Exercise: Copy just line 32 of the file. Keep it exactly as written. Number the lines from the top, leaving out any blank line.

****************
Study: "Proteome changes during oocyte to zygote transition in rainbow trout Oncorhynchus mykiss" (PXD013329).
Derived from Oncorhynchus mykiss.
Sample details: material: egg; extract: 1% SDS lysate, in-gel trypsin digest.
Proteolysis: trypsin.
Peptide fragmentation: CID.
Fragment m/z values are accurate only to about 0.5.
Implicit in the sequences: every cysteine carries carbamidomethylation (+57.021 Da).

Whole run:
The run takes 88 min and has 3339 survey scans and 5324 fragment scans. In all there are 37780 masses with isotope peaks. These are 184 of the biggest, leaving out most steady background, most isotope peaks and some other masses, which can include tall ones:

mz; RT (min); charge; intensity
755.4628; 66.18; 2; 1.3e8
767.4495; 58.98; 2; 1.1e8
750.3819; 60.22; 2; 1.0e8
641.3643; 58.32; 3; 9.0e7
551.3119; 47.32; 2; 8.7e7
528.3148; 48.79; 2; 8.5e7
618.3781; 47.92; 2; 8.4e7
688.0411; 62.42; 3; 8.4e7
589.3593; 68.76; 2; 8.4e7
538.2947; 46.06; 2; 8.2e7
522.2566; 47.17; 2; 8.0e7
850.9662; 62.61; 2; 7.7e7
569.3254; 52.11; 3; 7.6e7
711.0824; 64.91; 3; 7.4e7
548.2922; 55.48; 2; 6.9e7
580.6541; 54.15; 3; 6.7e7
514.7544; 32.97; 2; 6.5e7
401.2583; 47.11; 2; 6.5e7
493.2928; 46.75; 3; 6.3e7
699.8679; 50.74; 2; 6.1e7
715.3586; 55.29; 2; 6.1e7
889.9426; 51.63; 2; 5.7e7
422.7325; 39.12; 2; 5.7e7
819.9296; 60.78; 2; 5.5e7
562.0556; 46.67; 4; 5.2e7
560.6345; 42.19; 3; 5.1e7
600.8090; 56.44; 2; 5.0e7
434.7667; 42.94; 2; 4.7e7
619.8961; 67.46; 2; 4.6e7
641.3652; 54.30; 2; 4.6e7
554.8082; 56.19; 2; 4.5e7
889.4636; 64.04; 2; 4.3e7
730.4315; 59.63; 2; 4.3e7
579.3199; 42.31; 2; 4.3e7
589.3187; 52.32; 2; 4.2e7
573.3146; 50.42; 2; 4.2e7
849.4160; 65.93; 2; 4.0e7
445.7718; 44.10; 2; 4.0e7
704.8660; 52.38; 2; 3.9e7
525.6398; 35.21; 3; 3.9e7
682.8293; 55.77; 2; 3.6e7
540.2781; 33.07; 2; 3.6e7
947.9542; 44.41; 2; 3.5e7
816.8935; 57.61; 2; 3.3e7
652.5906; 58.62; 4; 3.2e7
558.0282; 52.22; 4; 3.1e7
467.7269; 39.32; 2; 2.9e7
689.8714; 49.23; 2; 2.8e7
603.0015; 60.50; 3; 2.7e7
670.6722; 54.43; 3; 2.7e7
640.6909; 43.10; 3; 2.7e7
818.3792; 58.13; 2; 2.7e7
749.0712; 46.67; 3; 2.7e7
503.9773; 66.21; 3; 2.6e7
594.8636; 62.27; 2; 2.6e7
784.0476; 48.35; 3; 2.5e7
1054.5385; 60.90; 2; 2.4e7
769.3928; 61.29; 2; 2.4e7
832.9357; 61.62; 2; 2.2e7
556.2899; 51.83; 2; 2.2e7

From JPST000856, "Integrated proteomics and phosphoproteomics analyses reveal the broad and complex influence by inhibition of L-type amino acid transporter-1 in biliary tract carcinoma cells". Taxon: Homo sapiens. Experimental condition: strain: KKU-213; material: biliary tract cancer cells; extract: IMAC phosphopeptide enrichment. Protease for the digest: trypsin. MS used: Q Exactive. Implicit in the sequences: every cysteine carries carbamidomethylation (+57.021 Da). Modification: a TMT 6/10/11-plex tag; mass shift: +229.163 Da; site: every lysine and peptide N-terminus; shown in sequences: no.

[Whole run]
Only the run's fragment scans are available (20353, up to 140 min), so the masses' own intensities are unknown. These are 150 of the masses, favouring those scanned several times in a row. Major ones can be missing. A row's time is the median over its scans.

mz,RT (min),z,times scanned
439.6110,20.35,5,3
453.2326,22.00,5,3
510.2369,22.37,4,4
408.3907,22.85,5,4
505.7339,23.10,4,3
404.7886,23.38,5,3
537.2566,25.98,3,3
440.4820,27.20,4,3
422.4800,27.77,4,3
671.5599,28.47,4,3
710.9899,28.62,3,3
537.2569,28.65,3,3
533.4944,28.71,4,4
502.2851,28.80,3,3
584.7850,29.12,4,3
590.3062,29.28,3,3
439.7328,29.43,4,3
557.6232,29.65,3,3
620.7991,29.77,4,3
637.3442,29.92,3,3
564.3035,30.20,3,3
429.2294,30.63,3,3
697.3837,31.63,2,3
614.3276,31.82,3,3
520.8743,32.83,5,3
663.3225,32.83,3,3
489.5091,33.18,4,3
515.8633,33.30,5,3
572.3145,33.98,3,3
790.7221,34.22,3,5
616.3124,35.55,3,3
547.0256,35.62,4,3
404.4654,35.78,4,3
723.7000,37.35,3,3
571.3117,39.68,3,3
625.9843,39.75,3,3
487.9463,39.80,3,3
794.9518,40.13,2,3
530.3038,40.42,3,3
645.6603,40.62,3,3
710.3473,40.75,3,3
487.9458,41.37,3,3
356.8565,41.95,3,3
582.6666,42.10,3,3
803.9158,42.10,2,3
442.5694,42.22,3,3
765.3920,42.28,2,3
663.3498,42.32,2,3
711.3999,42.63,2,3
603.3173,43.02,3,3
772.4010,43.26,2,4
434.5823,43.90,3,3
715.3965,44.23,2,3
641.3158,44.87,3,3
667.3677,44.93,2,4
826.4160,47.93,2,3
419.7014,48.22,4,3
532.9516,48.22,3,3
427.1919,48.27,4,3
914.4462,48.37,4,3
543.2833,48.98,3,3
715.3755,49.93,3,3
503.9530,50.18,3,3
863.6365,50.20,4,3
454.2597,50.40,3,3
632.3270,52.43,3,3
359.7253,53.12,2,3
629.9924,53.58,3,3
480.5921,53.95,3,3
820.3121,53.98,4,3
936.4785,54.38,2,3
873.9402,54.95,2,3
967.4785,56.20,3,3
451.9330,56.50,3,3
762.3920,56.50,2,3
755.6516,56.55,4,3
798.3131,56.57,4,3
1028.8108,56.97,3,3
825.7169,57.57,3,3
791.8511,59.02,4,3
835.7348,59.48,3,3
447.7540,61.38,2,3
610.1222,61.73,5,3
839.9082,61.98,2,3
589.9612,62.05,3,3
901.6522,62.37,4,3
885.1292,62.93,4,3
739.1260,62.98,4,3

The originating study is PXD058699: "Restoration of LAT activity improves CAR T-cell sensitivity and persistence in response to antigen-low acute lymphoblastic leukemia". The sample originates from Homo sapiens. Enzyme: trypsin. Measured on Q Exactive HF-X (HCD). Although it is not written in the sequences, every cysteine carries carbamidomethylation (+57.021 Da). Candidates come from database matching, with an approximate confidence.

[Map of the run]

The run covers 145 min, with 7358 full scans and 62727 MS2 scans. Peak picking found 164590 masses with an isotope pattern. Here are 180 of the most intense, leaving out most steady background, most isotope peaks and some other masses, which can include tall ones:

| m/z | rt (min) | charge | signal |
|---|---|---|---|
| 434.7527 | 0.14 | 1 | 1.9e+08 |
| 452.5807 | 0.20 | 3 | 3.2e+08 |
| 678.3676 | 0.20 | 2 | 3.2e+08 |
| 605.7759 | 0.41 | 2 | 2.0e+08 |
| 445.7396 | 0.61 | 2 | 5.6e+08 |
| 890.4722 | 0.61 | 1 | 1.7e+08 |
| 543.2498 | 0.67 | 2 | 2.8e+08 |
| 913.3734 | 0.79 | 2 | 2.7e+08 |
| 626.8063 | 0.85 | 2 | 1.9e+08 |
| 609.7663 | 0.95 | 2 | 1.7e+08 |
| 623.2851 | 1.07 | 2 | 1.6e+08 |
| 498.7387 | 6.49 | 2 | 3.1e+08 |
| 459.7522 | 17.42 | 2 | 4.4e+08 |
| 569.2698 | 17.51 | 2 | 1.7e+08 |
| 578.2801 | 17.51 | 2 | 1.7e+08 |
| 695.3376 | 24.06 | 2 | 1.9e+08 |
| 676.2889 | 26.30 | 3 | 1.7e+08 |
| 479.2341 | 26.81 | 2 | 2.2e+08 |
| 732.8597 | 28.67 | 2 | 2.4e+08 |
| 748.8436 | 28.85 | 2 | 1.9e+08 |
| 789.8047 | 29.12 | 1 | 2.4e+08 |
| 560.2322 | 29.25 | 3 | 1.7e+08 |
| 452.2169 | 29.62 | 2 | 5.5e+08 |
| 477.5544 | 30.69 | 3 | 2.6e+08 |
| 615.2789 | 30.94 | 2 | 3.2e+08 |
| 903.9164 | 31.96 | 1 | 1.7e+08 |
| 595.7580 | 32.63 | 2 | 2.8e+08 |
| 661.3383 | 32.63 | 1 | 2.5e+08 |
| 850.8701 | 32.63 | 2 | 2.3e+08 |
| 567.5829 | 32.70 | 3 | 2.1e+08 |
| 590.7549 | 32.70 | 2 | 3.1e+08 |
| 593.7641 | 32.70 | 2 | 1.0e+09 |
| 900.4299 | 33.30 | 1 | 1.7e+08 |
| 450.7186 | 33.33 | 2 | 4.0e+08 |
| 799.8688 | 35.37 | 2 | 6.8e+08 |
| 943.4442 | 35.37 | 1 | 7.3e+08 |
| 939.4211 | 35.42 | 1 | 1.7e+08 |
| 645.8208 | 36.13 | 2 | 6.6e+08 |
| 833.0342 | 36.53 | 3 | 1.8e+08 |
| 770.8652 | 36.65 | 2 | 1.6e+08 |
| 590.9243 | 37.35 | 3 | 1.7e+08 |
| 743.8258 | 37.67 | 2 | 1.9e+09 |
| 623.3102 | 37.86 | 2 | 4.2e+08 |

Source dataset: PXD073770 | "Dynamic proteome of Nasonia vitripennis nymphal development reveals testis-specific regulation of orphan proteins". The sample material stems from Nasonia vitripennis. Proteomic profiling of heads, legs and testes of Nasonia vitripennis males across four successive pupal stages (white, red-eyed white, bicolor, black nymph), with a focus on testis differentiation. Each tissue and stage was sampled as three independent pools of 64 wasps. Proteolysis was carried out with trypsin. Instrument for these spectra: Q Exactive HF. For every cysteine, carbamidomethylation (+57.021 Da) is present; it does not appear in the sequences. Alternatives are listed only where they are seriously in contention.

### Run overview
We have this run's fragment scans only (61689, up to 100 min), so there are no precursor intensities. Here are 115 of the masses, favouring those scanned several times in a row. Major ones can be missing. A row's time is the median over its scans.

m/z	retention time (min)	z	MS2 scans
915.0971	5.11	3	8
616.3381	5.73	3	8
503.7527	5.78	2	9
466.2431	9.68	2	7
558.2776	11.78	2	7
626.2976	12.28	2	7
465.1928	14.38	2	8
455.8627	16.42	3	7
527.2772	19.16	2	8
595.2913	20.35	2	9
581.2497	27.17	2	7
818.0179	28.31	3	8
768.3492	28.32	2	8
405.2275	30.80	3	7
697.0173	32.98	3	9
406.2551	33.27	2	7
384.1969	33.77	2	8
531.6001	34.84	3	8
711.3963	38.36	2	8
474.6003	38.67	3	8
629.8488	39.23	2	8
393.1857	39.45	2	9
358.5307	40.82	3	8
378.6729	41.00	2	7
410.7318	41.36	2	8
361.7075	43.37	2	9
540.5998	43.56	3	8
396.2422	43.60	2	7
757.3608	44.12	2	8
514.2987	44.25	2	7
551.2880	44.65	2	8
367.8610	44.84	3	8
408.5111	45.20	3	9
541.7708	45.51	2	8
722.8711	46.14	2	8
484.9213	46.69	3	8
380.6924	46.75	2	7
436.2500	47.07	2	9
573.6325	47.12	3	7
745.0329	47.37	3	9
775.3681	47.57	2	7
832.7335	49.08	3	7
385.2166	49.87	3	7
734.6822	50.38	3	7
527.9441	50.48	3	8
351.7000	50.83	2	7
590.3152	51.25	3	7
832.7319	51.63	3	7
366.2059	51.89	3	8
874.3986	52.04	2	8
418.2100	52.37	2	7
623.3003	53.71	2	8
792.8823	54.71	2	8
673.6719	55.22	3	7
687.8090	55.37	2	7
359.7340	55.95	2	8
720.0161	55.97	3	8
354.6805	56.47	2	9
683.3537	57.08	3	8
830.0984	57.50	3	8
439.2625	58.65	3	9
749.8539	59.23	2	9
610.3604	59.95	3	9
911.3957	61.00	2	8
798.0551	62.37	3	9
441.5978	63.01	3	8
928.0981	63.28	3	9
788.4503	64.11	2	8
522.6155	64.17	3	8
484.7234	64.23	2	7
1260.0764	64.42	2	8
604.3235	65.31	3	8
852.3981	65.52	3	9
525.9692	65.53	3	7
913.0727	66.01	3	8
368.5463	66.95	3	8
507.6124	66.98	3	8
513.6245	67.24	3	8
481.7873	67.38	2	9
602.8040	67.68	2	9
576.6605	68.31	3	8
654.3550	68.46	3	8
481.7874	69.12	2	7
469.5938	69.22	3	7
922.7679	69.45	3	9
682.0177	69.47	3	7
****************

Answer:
889.9426; 51.63; 2; 5.7e7